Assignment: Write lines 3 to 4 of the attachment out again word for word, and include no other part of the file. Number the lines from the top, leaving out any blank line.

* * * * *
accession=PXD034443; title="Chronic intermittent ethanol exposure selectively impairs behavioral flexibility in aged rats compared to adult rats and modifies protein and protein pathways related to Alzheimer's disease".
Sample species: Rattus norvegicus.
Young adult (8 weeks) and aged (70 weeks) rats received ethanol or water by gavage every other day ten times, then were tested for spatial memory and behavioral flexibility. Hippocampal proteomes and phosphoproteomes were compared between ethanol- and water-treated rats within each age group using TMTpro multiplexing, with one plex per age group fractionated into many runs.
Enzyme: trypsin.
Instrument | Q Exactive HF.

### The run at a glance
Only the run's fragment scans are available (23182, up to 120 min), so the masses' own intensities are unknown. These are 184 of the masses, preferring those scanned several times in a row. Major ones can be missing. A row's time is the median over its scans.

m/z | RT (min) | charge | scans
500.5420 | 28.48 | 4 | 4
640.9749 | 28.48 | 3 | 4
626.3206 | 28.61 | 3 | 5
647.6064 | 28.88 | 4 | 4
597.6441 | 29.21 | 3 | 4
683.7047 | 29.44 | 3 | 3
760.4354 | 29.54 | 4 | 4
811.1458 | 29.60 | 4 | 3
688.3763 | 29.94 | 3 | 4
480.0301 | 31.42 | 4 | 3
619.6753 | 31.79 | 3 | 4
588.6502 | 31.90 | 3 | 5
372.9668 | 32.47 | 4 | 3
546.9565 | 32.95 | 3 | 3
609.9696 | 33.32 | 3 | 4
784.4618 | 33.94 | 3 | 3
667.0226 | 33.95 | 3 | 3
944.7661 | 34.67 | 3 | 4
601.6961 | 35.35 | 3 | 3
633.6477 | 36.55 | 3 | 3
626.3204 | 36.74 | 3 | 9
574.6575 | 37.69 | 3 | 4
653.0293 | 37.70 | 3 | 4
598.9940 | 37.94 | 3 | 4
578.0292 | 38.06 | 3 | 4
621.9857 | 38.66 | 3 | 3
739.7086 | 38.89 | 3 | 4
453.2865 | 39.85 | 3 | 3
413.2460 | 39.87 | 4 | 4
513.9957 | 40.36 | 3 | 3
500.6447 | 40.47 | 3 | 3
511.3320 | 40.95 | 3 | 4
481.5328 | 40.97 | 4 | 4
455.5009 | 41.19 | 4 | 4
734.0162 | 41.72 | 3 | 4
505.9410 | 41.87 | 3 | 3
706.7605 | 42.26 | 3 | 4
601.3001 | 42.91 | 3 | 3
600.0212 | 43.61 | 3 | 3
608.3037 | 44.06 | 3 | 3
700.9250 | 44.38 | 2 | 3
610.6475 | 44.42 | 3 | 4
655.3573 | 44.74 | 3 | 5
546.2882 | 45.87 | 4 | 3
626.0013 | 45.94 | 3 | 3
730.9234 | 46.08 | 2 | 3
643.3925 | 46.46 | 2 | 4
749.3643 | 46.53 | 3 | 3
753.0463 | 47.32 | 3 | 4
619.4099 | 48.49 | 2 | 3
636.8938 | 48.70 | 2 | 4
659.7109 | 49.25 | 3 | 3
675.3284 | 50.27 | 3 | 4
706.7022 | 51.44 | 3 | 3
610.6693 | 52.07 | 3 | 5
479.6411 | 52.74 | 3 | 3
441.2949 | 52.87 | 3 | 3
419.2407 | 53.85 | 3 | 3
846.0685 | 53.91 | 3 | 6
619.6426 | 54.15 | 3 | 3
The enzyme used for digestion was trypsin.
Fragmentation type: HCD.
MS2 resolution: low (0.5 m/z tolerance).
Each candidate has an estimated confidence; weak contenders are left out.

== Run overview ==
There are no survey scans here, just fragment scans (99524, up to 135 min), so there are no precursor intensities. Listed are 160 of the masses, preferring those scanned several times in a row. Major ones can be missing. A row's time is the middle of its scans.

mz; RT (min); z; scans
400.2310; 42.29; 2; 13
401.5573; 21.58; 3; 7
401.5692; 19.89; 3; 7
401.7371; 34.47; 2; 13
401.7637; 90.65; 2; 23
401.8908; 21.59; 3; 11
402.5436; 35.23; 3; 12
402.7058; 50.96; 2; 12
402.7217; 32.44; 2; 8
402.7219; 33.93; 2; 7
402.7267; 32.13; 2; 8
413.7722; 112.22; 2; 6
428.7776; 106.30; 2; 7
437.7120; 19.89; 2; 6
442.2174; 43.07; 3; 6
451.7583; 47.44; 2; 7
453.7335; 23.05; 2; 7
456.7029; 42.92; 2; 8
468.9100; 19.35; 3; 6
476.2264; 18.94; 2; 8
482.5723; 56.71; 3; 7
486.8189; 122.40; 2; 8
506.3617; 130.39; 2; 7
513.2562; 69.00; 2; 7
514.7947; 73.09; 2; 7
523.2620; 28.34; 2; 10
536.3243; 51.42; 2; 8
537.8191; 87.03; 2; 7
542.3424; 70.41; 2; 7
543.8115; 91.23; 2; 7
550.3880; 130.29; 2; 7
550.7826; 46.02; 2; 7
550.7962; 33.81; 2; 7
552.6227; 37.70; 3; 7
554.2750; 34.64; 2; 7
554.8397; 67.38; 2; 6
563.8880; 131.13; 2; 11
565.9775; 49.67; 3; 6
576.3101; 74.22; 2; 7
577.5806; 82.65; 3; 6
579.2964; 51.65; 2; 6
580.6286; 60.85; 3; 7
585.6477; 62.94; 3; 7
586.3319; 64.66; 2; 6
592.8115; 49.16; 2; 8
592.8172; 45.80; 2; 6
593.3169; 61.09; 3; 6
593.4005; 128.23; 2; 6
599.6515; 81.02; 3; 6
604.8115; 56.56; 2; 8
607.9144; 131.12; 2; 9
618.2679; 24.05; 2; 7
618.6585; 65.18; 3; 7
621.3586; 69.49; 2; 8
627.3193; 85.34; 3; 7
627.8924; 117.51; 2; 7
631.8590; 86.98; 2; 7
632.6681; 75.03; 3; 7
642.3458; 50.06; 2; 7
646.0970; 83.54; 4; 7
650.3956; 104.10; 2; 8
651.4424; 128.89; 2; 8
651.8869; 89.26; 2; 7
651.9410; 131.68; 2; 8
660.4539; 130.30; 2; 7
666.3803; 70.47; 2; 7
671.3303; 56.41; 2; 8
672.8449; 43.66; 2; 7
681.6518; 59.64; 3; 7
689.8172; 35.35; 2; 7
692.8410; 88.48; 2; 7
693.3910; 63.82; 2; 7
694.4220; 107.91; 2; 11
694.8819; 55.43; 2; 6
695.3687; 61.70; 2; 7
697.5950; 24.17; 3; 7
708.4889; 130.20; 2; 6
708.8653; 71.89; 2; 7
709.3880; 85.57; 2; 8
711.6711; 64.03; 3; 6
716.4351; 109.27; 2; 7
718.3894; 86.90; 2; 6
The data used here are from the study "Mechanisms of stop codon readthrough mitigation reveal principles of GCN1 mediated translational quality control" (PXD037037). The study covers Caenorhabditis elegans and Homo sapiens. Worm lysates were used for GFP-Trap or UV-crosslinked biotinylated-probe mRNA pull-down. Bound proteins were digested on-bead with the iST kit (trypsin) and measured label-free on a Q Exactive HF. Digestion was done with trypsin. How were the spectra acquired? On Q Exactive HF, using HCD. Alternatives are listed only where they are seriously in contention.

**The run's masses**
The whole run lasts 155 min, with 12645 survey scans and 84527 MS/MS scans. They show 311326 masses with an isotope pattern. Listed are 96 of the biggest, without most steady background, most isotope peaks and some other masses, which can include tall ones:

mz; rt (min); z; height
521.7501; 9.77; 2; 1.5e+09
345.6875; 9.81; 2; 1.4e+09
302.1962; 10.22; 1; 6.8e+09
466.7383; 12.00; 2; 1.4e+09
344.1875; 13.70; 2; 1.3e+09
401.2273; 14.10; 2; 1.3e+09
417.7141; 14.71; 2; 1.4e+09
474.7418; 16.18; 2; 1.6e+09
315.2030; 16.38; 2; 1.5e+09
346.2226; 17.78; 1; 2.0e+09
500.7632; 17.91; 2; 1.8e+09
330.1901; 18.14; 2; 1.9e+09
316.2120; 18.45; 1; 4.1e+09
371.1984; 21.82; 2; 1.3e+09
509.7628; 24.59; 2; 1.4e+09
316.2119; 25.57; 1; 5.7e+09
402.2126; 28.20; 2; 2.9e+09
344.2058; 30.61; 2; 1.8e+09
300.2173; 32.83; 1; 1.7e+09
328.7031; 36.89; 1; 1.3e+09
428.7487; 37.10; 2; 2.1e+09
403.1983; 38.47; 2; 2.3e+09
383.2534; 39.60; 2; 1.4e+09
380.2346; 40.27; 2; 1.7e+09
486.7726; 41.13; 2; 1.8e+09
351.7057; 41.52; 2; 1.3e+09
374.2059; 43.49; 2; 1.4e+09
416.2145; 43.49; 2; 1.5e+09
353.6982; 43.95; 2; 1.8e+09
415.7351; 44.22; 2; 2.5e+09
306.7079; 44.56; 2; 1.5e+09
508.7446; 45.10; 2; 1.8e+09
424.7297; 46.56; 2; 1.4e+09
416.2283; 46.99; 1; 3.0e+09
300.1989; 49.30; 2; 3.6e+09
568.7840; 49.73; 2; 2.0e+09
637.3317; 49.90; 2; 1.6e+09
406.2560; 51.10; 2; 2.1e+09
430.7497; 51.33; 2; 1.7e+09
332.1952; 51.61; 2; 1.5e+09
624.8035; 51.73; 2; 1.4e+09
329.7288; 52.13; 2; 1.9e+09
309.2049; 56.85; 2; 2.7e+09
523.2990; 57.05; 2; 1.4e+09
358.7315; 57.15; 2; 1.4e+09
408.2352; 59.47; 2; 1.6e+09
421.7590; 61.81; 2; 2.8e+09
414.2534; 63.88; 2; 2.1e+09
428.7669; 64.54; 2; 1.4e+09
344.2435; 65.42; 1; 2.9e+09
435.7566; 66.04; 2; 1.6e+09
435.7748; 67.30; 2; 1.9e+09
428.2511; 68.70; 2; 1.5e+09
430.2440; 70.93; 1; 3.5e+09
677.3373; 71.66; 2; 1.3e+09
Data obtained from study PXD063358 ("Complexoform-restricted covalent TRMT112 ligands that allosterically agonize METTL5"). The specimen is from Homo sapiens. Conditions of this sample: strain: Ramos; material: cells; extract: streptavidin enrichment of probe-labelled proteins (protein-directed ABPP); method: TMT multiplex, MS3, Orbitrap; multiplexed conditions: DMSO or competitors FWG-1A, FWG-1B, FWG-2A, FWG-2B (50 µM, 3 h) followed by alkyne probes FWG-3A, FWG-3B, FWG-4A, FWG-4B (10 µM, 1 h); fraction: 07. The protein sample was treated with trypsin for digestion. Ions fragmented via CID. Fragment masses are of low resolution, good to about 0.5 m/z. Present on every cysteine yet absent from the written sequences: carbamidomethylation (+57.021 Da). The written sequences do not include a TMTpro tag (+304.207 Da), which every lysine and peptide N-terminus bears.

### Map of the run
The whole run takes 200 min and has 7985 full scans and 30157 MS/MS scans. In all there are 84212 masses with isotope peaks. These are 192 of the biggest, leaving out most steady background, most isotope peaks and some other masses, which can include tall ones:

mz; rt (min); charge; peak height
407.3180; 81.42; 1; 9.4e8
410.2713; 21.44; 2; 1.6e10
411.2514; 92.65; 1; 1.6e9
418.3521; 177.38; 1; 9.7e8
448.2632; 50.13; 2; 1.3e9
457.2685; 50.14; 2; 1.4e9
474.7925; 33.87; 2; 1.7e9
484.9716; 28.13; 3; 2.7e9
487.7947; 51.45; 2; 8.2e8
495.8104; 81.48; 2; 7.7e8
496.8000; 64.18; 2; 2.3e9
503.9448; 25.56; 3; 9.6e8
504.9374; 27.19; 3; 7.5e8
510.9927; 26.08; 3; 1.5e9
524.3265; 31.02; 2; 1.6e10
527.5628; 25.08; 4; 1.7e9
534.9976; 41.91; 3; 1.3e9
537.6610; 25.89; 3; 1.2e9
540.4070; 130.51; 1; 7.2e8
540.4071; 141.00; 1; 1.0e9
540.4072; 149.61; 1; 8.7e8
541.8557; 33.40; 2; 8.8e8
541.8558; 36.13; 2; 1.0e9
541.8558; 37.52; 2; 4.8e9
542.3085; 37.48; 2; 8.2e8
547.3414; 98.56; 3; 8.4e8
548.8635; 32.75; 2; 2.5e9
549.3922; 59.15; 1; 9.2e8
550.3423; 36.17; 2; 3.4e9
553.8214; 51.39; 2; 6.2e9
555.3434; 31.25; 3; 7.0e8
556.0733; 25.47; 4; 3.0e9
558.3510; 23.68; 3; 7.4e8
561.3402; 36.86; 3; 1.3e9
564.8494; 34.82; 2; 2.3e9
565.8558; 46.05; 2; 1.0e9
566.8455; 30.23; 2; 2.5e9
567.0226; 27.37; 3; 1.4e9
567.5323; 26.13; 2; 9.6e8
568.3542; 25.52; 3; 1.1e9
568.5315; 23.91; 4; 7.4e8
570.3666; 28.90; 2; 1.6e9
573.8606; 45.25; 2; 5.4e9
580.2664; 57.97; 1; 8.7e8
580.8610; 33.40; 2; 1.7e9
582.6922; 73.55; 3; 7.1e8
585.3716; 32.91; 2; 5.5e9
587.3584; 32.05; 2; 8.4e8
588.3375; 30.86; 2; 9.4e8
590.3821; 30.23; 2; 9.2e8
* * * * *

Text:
Young adult (8 weeks) and aged (70 weeks) rats received ethanol or water by gavage every other day ten times, then were tested for spatial memory and behavioral flexibility. Hippocampal proteomes and phosphoproteomes were compared between ethanol- and water-treated rats within each age group using TMTpro multiplexing, with one plex per age group fractionated into many runs.
Enzyme: trypsin.